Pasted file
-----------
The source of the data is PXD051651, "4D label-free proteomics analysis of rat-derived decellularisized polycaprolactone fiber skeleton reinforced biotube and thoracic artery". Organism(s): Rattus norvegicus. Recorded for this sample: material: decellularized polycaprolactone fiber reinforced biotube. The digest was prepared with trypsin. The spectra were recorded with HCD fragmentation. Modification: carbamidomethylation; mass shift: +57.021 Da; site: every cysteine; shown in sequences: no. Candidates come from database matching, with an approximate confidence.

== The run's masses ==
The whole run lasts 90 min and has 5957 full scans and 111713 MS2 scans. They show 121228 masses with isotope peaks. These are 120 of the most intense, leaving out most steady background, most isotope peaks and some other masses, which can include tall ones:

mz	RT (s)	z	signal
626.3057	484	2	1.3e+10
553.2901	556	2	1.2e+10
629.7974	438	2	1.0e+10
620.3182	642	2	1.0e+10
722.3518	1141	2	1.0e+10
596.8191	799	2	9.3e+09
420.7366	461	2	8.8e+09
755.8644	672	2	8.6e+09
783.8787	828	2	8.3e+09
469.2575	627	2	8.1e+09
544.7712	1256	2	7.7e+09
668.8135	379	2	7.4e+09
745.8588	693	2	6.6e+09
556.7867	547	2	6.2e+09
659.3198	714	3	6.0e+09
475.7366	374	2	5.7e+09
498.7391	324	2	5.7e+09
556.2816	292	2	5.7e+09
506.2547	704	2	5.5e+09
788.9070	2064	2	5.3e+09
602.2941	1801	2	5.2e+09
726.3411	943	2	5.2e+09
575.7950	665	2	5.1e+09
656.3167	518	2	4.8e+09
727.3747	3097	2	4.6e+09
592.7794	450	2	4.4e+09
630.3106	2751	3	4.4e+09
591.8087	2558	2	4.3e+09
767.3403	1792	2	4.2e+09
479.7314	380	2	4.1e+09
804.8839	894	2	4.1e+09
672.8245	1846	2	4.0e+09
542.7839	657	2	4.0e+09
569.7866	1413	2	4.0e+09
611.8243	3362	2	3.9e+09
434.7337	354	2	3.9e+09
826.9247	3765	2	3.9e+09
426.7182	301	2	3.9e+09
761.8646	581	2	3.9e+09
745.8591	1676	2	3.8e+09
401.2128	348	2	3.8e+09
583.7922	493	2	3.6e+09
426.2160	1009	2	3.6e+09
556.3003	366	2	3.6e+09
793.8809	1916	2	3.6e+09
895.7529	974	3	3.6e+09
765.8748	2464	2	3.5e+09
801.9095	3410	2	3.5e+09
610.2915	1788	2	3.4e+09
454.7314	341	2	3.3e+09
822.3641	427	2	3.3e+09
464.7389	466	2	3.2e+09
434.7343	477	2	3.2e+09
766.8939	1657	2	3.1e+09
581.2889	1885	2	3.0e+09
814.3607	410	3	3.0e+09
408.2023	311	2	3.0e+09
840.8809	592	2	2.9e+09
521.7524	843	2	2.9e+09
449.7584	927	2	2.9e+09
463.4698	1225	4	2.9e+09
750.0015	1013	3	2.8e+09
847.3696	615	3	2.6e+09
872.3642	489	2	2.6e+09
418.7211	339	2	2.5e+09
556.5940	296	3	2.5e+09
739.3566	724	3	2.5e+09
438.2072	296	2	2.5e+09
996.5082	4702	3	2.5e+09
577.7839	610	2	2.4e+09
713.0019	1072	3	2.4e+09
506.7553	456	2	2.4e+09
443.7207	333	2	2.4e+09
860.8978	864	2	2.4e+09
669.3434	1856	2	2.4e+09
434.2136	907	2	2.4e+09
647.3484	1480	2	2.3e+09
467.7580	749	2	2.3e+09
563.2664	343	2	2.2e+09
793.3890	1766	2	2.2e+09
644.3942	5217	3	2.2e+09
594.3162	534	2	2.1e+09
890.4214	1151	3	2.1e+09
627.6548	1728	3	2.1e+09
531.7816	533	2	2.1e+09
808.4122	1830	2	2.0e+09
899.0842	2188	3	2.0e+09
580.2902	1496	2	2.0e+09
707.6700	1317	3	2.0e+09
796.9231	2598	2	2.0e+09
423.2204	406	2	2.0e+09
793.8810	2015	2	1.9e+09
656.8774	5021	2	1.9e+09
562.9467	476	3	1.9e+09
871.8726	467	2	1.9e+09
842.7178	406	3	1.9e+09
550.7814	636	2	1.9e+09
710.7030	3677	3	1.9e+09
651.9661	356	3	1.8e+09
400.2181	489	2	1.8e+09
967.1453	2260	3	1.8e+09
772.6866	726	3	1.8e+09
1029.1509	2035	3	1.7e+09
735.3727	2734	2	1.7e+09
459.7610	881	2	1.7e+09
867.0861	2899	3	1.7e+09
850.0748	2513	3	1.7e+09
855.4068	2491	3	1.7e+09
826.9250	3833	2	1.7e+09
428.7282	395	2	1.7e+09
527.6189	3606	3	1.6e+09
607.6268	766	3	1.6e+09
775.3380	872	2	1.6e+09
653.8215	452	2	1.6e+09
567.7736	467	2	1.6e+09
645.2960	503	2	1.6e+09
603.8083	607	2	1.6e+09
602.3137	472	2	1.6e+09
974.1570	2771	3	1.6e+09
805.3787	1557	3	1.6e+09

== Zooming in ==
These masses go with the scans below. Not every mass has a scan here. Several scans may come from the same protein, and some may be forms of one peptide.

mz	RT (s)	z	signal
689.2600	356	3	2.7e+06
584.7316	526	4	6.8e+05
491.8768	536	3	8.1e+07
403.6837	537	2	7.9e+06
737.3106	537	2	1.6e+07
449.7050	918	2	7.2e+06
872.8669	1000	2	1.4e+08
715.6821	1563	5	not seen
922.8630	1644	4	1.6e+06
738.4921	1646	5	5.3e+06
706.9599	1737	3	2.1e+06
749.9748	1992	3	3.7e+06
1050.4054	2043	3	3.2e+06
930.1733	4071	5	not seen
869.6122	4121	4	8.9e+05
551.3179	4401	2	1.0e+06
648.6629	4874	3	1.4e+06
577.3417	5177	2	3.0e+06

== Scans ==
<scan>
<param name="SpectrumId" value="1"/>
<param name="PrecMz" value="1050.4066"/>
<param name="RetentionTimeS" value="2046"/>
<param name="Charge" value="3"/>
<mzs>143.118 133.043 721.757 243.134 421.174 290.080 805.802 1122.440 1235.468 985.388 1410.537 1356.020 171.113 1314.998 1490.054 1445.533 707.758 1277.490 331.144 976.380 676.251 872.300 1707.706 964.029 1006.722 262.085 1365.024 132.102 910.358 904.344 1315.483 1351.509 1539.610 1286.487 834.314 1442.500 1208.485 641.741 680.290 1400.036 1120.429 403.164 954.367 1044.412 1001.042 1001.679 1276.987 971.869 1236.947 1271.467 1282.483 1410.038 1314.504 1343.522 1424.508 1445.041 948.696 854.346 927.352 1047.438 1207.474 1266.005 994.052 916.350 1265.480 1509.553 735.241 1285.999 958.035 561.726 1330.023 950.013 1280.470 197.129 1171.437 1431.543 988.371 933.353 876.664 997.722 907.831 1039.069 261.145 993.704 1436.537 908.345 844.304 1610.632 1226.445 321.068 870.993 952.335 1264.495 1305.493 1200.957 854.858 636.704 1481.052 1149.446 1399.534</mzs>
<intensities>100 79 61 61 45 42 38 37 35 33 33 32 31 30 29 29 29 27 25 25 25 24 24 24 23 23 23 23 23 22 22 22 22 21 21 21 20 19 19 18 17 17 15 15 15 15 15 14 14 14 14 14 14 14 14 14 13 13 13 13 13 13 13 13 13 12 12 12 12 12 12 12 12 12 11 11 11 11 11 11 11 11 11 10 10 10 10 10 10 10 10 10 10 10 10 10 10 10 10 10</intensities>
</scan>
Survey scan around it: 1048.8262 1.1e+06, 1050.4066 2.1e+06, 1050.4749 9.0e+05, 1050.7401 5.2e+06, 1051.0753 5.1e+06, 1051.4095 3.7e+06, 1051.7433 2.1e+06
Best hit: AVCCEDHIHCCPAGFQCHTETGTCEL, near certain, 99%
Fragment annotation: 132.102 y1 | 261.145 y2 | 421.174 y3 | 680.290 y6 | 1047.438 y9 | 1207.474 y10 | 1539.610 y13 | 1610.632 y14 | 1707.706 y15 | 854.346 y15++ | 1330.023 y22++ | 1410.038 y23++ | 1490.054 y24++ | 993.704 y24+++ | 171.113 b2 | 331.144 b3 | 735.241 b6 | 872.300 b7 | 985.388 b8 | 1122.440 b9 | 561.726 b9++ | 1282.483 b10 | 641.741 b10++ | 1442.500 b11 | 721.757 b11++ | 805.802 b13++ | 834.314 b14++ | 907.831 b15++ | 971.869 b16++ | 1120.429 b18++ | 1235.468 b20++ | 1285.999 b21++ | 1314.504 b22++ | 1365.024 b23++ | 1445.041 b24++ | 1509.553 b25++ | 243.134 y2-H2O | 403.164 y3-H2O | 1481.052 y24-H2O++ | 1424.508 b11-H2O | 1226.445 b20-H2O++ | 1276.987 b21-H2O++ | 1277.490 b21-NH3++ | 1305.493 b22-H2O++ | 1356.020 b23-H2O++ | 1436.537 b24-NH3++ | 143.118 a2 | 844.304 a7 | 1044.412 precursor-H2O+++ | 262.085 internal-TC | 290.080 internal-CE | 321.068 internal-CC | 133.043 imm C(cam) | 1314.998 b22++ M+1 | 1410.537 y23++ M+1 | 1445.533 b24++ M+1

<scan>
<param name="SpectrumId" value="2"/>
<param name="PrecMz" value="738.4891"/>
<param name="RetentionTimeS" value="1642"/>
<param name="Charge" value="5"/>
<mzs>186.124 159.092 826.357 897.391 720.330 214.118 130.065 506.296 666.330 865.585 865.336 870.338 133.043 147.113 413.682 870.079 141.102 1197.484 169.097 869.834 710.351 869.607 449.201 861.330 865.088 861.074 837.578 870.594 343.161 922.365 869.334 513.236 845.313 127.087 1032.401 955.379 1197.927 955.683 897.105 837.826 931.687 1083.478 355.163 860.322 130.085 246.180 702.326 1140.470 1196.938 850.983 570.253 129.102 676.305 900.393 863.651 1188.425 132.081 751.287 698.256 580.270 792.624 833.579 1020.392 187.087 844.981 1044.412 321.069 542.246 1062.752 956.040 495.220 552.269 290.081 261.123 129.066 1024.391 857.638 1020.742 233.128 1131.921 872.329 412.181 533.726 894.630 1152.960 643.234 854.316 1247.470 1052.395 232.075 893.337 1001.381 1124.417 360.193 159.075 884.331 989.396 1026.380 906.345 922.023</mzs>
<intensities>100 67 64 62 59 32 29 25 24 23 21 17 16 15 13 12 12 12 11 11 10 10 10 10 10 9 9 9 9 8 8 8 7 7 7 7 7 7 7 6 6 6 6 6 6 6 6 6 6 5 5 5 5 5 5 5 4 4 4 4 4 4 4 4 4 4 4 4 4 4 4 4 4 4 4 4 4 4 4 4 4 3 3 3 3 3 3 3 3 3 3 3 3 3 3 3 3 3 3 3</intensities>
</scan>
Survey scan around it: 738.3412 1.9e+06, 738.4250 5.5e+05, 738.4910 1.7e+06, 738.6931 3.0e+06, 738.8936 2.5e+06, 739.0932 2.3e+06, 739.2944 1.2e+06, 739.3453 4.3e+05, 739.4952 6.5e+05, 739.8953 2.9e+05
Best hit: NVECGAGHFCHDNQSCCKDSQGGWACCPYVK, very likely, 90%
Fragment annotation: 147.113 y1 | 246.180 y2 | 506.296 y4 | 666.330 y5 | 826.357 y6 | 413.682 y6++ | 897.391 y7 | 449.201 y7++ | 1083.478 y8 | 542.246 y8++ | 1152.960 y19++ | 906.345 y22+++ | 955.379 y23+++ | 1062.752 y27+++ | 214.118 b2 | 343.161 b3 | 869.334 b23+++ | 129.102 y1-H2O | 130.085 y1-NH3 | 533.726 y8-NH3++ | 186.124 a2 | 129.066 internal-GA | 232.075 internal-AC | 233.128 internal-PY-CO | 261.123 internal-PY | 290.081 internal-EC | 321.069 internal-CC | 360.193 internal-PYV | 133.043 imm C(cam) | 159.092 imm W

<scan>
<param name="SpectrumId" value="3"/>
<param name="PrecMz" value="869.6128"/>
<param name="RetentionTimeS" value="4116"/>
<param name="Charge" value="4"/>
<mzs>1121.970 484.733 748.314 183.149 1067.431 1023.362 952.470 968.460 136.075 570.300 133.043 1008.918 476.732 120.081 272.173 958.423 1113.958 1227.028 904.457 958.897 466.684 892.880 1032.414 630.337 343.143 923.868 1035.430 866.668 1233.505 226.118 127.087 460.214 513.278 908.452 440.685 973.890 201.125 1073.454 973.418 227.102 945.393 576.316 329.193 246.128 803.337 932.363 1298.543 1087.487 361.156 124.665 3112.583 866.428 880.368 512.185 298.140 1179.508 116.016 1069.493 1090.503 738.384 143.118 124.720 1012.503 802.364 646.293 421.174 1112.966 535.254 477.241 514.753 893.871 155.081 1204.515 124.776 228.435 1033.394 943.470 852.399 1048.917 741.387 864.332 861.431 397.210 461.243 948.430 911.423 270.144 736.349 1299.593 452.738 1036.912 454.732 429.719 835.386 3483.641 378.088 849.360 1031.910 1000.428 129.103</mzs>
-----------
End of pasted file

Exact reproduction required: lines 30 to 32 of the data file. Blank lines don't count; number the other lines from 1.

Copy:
592.7794	450	2	4.4e+09
630.3106	2751	3	4.4e+09
591.8087	2558	2	4.3e+09